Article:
This summer has seen a flurry of new players join Chelsea, especially in attacking positions. Much of the limelight during the transfer window fell upon Eden Hazard, the £32m signing from Lille. There was comparatively little fanfare for the Brazilian Oscar. Combined with Juan Mata, the three make for a potent midfield just behind Fernando Torres. However, it would be naive to think that Oscar is only an attacking force. His work rate and positional awareness are also key.
The statistics suggest that Oscar is a decent tackler and an excellent passer. Involved in a lot of ground duels, Oscar wins his fair share. But he also is involved in a lot of challenges which fall into all categories and, again, performs well.
In addition to his defensive strengths, Oscar’s passing forms a key part of his game. He isn’t afraid to track back to receive the ball and then release it to another player. A pass completion of 87% is excellent, and with a quarter of his passes going forward, and a quarter of them going back, he is clearly as comfortable with the ball going away from goal as he his attacking. He is able to play in the 2 of a 4-2-3-1, or, as Chelsea are deploying him, in the 3 just behind a striker. As we can see from the average positions against Arsenal and Spurs, he drops deep, able to dictate play and track key opposition players.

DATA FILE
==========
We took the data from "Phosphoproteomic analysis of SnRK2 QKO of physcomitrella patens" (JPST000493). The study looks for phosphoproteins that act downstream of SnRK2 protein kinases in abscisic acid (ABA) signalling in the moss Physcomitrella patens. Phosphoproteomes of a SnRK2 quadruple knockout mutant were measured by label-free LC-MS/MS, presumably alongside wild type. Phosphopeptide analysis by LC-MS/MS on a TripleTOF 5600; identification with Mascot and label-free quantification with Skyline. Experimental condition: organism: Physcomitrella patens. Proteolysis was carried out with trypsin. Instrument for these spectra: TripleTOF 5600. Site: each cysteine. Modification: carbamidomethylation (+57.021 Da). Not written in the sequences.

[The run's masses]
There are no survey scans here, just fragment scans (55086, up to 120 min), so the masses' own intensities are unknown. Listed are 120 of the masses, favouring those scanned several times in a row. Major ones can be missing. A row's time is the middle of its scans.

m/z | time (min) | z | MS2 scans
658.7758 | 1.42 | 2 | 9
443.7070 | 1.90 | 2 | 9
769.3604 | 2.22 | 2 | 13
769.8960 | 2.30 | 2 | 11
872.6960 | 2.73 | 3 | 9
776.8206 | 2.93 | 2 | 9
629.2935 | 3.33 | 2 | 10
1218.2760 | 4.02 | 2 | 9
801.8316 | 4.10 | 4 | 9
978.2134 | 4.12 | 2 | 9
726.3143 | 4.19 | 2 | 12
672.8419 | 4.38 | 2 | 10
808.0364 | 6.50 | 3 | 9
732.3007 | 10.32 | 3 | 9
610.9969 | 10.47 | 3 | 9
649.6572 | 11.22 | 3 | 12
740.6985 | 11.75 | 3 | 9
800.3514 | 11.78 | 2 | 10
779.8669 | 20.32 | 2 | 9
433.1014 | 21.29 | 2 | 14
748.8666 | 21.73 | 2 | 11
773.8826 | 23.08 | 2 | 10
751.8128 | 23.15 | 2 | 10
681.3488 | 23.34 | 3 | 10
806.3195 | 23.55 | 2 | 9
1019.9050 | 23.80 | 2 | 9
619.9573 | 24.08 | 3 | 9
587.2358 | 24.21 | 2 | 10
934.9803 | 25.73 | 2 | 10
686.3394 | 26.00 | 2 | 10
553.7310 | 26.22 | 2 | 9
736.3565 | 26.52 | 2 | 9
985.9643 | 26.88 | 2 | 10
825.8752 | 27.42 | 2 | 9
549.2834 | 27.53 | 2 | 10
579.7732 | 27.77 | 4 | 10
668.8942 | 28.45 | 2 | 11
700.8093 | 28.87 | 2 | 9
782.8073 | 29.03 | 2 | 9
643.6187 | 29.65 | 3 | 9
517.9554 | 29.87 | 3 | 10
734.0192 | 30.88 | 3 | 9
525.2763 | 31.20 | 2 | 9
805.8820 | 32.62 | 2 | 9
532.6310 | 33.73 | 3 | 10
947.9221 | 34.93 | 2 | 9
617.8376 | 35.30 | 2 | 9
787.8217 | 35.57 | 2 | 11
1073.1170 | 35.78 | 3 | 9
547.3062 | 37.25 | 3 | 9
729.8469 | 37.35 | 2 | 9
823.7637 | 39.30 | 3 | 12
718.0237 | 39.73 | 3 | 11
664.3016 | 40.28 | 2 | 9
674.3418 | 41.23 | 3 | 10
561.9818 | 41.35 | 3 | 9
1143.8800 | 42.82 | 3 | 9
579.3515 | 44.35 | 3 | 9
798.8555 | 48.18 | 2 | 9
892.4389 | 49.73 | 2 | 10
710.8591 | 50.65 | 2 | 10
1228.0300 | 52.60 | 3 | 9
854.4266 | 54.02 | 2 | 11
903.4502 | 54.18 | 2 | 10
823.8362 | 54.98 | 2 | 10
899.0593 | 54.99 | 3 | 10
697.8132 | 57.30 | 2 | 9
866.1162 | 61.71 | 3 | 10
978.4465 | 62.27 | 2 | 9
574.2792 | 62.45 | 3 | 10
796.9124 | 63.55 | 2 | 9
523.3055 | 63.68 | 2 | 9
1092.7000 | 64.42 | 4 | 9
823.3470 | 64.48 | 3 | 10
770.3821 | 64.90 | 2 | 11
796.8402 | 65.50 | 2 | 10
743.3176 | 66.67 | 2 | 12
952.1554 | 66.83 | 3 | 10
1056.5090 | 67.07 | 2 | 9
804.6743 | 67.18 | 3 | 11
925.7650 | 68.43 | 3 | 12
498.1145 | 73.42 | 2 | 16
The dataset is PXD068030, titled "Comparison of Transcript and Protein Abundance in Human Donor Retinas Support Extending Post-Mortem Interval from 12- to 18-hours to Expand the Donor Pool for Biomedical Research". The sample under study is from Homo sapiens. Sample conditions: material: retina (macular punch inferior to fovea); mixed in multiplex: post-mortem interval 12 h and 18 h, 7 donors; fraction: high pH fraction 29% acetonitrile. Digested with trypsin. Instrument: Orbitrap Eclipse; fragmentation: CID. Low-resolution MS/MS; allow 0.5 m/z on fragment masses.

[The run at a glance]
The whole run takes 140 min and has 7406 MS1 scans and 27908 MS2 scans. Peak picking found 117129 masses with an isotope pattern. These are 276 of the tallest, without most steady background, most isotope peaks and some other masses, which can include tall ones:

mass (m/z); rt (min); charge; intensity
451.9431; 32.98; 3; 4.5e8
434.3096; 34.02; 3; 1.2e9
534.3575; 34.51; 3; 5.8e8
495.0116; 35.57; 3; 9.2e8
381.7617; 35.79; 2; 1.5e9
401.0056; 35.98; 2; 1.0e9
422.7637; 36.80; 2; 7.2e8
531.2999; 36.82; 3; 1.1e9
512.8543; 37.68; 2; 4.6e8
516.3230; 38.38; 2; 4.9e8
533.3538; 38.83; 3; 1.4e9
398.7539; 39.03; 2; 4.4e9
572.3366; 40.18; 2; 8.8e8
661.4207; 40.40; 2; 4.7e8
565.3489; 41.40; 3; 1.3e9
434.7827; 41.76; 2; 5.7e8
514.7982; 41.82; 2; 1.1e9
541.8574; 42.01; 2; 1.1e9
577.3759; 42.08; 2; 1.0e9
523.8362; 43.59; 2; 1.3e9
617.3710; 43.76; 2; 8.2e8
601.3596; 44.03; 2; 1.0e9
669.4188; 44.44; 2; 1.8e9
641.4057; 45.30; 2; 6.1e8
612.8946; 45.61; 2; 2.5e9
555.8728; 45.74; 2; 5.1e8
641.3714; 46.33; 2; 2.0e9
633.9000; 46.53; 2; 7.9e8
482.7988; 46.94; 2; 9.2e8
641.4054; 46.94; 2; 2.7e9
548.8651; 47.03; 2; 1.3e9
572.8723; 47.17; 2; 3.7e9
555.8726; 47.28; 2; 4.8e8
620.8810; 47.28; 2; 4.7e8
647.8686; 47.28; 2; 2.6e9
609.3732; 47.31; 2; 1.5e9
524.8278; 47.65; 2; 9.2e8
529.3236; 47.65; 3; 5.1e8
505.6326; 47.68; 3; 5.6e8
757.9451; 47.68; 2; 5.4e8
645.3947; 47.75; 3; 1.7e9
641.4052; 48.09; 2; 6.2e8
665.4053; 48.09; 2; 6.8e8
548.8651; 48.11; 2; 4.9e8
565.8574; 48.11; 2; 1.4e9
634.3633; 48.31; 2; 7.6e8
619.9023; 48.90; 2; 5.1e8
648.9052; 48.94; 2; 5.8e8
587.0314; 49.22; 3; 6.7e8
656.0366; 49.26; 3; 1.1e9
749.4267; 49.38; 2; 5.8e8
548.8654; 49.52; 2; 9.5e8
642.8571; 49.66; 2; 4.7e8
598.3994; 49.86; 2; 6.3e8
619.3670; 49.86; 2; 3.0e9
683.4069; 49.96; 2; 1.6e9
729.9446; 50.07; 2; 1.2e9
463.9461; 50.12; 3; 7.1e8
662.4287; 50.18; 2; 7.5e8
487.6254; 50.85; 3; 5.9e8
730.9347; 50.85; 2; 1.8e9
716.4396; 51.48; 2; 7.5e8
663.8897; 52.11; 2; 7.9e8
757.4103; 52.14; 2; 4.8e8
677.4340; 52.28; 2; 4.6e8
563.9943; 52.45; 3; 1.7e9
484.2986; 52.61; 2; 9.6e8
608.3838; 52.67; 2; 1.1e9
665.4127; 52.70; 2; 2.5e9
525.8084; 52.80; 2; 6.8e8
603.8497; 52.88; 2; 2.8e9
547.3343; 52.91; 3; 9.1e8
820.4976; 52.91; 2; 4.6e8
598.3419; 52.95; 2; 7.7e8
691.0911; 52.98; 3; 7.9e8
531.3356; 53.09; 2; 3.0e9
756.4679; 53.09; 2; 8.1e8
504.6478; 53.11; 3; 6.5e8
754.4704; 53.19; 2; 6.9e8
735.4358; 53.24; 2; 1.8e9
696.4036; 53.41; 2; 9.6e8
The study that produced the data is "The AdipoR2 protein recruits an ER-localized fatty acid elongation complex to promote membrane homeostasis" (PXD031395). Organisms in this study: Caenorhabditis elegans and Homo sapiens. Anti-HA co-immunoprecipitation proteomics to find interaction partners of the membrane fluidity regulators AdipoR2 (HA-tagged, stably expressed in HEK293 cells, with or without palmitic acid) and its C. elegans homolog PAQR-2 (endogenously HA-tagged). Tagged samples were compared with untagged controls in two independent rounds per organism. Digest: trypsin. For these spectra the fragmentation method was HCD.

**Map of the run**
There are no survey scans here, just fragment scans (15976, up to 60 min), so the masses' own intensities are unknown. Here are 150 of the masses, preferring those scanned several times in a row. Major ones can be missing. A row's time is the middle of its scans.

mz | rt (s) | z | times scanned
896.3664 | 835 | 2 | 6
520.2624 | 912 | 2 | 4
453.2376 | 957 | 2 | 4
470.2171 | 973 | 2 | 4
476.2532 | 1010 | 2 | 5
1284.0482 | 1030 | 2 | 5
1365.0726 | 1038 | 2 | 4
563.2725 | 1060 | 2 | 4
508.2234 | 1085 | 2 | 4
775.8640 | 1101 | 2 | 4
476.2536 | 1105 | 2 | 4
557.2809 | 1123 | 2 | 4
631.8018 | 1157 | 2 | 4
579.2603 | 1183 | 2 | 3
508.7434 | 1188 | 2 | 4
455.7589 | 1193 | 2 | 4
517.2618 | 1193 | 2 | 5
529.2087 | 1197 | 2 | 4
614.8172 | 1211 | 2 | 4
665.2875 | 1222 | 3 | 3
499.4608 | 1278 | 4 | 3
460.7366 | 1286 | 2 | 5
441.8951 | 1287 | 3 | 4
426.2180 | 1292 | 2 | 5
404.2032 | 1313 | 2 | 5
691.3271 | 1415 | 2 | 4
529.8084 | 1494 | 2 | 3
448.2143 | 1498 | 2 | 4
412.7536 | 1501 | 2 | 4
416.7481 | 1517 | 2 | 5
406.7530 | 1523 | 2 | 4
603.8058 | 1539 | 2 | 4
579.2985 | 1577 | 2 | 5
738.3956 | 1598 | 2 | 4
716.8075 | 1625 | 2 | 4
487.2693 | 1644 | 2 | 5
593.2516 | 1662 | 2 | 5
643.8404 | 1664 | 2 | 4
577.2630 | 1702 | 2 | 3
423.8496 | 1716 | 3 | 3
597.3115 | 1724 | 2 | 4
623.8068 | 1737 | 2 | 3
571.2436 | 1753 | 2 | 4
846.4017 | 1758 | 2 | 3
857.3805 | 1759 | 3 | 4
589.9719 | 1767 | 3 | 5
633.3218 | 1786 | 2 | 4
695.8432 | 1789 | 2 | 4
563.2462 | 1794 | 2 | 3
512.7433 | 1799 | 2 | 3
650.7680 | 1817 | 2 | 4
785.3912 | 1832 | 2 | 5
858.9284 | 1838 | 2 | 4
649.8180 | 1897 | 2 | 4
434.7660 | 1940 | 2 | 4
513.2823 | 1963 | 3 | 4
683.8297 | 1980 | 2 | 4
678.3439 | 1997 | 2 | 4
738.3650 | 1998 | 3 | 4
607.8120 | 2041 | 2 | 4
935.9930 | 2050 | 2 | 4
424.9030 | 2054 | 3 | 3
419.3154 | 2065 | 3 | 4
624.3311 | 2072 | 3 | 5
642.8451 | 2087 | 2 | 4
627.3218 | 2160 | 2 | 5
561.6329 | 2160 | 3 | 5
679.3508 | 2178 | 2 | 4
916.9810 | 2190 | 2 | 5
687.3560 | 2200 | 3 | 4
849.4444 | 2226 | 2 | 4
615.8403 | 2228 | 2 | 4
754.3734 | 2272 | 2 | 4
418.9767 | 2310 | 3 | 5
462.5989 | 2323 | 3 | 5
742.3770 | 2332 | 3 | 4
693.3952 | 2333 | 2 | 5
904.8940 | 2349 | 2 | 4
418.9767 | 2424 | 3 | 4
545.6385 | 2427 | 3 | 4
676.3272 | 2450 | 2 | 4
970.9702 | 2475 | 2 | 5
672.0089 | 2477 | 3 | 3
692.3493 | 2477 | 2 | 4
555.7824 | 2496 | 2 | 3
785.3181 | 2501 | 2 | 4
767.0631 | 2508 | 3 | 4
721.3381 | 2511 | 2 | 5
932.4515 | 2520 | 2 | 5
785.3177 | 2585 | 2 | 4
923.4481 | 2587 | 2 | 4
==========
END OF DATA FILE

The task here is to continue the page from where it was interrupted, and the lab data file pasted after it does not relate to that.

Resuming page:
As we can see from the graphics below, Oscar (number 11 for the away (orange) team in both examples) drops deep. In the game against Arsenal especially, this was vital. The first graphic shows that Oscar is right on Arsenal’s number 8, Mikel Arteta. Arteta has completed the most passes in the Premier League this season, with 764 in total, 88 more than that of the next most prolific player, Yaya Toure. This in itself suggests that a lot of Arsenal’s play goes through the Spaniard. Oscar dropped deep in this game, and stopped Arteta dictating play. Chelsea subsequently won the match, in part due to the Brazilian’s effective shackling of Arteta. Even against Spurs (in the second graphic), Oscar played close to two of Spurs’ midfielders, numbers 6 and 30 (here overlapped), Tom Huddlestone and Sandro, who play as the two of a 4-2-3-1. Both of these players are good passers of the ball and both could have caused problems had Oscar not tracked them so diligently.
Oscar’s versatility, as well as his attitude and his willingness to work for the team would make him an invaluable asset to any squad. This is especially the case for Chelsea, whose team have been so attacking this season. Jon Obi Mikel, Ramires and Frank Lampard can be effective defensive midfielders, but it is essential that Oscar and the other more attacking midfielders in the Chelsea squad pitch in with defensive work, too. This article shows that Oscar is already a vital piece of the Chelsea jigsaw.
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